Academic journal article Academy of Entrepreneurship Journal

Economic Development: Changing the Policy to Support Entrepreneurship

Academic journal article Academy of Entrepreneurship Journal

Economic Development: Changing the Policy to Support Entrepreneurship

Article excerpt


This article explores the traditional approach to economic development which embodied the battle cry, "What's good for General Motors is good for America." The authors explore and explain the changes in the world economy which have made the traditional approach passe. They explore the impact of entrepreneurship on employment and the U.S. economy, and demonstrate that the greatest impact on the economy during the decade of the 1990s, as well as the greatest potential for future economic development, is vested in those firms with less than 20 employees. The authors propose specific economic development policy changes which can result in creating an atmosphere which is more conducive to entrepreneurial activity, and suggest that the battle cry should be changed to, "What's good for Entrepreneurship is good for America."


The local television news broadcast last night opened with the announcement of the closing of a factory which employed 500 people in the county. The factory is closing its doors and all of the workers will be unemployed within three months. Like most people in the United States, the authors have heard this or a similar story many times in the last few years. This is, indeed, a dismal story, and yet, one which was completely predictable. In fact, had one cared to look into the future 20 years ago when that factory was first built and first began operations, one would have known that it would close some day; the only unknown factor was when it would close. Since all factories are subject to declining efficiencies, all of them will eventually close. When they do, the effects are likely to be devastating. In the opinion of the authors, economic development which is based upon wooing large manufacturing firms is not sustainable. What is sustainable? In the opinion of the authors, economic development based upon entrepreneurial activity is sustainable. In the following pages we will demonstrate the bases for both of these conclusions.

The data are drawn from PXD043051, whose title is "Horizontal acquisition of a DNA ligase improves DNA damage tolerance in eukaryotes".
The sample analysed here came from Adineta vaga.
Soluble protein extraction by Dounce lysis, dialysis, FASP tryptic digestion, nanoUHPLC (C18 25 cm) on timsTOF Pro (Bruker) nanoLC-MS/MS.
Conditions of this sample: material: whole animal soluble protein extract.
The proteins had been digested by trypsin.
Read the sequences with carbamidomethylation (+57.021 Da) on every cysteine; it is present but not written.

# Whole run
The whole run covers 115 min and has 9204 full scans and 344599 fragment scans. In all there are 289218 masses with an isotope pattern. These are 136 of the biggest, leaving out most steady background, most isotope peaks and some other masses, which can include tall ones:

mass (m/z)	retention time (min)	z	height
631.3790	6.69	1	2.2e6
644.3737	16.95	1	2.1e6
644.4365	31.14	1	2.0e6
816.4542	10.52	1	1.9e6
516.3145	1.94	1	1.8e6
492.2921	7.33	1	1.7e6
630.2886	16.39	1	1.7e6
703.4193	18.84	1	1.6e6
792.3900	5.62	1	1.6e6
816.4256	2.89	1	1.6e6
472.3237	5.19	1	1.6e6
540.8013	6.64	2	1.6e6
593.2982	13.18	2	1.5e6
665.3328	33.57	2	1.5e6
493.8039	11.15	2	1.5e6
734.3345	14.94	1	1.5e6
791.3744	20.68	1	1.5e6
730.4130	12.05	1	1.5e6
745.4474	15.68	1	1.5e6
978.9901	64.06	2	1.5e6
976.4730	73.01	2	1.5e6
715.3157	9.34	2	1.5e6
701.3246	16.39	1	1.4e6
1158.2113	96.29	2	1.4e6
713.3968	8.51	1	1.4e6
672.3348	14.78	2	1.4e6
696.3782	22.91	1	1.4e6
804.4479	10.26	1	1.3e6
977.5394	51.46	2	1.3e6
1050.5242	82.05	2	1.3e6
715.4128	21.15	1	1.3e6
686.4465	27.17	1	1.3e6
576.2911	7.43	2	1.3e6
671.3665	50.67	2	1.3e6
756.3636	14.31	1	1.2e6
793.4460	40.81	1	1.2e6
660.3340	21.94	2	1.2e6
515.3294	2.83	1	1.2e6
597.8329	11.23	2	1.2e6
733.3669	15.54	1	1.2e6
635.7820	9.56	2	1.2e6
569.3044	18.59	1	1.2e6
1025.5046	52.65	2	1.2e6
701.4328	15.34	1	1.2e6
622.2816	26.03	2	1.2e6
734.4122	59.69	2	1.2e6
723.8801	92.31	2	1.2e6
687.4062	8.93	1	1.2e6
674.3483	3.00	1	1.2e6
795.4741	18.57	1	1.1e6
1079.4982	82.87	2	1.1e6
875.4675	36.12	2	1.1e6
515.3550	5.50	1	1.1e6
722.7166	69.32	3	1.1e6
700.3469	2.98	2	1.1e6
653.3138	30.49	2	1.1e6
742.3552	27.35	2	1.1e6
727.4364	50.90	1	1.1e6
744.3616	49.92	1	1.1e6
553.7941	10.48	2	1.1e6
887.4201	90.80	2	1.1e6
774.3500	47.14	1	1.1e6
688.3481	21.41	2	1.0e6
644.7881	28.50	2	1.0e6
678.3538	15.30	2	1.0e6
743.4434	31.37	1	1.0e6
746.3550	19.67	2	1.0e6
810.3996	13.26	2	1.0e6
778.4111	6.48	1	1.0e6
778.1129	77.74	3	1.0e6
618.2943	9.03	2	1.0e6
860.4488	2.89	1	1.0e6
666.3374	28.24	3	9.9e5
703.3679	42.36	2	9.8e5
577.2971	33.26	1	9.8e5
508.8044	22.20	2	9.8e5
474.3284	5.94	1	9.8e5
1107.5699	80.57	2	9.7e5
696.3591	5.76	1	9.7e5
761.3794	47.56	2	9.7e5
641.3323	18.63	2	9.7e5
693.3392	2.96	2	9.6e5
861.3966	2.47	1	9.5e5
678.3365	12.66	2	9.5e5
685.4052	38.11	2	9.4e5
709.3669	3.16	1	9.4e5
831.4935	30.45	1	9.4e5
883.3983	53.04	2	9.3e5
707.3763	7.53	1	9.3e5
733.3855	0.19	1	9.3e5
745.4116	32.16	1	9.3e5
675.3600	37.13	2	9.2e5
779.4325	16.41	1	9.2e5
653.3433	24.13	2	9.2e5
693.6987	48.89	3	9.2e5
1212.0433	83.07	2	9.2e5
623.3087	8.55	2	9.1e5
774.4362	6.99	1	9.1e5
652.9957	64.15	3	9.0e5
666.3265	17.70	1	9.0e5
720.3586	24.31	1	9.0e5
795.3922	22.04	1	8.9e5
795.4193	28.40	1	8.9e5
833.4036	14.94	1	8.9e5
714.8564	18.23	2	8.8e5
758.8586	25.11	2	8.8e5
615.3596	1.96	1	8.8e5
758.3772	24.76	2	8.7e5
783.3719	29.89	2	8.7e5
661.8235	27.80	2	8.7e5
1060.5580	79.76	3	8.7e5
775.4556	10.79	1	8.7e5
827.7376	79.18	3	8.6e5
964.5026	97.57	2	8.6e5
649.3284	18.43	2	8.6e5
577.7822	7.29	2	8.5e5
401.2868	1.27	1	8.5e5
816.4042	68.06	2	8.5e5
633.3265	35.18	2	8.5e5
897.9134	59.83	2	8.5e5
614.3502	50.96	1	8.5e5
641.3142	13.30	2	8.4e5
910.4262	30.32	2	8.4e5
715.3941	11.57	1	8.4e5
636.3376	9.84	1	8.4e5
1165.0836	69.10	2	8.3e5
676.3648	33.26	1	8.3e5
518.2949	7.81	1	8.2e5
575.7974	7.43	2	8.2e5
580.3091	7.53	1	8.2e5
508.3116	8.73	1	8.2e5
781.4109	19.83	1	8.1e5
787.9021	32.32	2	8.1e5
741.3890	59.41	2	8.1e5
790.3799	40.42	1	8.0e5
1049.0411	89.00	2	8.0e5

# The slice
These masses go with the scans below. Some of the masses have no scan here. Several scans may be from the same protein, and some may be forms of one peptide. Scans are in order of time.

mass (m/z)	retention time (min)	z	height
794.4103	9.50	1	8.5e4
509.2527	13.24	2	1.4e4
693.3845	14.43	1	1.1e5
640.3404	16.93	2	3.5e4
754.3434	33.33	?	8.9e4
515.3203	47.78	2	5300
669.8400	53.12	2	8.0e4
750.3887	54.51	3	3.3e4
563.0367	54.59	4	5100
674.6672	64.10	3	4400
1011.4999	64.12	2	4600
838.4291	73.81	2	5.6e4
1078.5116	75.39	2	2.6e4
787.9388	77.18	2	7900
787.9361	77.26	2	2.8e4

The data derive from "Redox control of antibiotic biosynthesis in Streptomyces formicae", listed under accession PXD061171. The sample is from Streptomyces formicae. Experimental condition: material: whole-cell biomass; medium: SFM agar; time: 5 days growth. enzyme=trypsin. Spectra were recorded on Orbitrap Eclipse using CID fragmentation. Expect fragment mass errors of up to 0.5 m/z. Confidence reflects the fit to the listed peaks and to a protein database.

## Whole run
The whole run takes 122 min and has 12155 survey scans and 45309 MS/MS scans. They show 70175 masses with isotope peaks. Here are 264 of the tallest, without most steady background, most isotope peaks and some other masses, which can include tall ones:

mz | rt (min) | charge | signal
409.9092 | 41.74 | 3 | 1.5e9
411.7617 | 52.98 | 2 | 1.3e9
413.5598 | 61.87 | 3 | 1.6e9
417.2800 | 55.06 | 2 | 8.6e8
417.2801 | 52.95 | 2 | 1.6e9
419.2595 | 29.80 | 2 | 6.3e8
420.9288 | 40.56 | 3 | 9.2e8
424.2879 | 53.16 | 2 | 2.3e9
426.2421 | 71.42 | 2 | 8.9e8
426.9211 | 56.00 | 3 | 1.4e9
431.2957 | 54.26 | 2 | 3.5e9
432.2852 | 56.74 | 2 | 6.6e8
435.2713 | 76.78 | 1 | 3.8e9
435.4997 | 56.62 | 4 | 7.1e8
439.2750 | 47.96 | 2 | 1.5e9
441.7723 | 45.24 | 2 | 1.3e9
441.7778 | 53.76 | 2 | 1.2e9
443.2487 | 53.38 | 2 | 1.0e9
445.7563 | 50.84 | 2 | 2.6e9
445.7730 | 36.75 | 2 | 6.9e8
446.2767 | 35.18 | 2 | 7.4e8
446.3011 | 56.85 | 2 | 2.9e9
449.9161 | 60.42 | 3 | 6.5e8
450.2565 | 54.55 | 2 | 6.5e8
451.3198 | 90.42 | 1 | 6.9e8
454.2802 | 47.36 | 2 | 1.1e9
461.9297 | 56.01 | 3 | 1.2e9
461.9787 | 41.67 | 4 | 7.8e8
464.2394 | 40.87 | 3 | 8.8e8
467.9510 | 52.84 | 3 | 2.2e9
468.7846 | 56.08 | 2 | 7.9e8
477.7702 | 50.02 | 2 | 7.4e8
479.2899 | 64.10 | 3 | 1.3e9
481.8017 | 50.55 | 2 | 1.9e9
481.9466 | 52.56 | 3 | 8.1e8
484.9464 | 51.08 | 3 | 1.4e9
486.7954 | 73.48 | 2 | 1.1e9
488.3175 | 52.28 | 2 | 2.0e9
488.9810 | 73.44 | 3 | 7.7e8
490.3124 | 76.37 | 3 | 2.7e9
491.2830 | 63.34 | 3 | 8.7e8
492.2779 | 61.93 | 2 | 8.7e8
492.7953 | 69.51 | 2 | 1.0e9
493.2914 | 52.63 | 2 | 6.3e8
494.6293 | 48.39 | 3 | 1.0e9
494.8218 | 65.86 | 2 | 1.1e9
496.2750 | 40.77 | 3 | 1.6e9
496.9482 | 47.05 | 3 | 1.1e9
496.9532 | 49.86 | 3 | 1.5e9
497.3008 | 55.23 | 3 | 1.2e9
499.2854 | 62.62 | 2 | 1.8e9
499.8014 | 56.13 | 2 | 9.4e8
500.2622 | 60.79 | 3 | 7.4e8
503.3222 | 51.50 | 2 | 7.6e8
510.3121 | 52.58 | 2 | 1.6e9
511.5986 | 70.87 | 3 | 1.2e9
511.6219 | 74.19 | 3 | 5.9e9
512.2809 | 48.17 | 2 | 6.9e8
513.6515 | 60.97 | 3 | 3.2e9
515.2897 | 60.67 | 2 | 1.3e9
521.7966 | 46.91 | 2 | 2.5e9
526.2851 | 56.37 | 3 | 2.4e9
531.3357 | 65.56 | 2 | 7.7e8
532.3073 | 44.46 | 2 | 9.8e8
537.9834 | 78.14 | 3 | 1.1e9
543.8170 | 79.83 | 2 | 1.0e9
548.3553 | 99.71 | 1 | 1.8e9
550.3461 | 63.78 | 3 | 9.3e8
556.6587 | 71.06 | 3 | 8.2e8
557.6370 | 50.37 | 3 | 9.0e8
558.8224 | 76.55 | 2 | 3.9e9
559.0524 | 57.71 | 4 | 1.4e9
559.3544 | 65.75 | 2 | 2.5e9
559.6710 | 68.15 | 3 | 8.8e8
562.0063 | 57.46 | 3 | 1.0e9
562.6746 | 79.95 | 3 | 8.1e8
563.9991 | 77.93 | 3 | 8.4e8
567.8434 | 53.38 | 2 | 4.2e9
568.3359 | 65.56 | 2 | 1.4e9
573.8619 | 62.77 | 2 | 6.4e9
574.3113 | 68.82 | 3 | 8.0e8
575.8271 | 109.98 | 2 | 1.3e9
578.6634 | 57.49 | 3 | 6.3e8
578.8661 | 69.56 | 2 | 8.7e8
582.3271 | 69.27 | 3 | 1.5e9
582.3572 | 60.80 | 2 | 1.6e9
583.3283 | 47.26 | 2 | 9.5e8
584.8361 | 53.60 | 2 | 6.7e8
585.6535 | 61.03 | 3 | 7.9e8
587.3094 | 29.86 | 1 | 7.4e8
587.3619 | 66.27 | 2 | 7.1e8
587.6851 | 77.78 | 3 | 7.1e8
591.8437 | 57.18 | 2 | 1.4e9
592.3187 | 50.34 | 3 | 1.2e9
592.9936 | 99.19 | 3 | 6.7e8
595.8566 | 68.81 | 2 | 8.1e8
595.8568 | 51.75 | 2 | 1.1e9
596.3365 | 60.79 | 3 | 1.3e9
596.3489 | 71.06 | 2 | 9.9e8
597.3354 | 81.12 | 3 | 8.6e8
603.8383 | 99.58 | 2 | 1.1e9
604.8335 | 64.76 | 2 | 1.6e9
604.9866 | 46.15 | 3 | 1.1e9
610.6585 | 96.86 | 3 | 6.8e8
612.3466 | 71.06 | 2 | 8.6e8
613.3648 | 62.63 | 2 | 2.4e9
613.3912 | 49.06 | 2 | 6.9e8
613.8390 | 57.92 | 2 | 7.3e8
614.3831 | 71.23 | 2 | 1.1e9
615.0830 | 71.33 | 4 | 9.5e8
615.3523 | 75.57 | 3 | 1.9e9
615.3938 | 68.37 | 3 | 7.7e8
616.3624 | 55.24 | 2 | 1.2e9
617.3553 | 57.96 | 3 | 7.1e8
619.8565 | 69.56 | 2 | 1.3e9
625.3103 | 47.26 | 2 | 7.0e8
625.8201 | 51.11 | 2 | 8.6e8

Schumpeter (1942) predicted the managed economies which emerged after World War II with their emphases on giant corporations practicing economies of scale. These managed economies performed well for western nations for more than 40 years, fostering a period of economic prosperity, jobs growth, stability and security (Audretsch & Thurik, 1997; Wennekers & Thurik, 1999). However, the end of the Cold War ushered in a new economic era and a true global economy which made maintaining jobs in high wage nations problematic (Audretsch & Thurik, 2000).

This "new economy" which emerged in response to the new economic era, or which likely caused the evolution of the new era, functions differently and the effects of entrepreneurship are more dramatic. For example, IBM faced 2,500 competitors for its products in 1965; in 1992, it faced 50,000 competitors (Atkinson & Court, 1998). The turbulence and competitive intensity which emerged during the 1980s and continue today is accelerating. The number of firms being born and dying each year is growing and this undermines the stability of old economic arrangements. As less innovative and less efficient companies die or contract, more innovative and more efficient companies take their place (Atkinson & Court, 1998). In the 1950s and 1960s, it took 20 years for one third of the Fortune 500 to be replaced by other firms; another one third was replaced in the following 10 years; but it only took 5 years to accomplish the same replacement during the 1980s (Audretsch, 1995). Consumer choices are exploding with more than 50,000 new products appearing each year, in comparison to a few thousand annually in 1970 (Atkinson & Court, 1998). Innovation and intellectual capital are soaring. Consider that 80,000 trademark applications were filed in 1989, a record year, but 180,000 were filed in 1995 (Atkinson & Court, 1998). In the new economy of the 1990s and 2000s, entrepreneurial effort and innovation emerged as the dominant factors of employment growth and economic development. …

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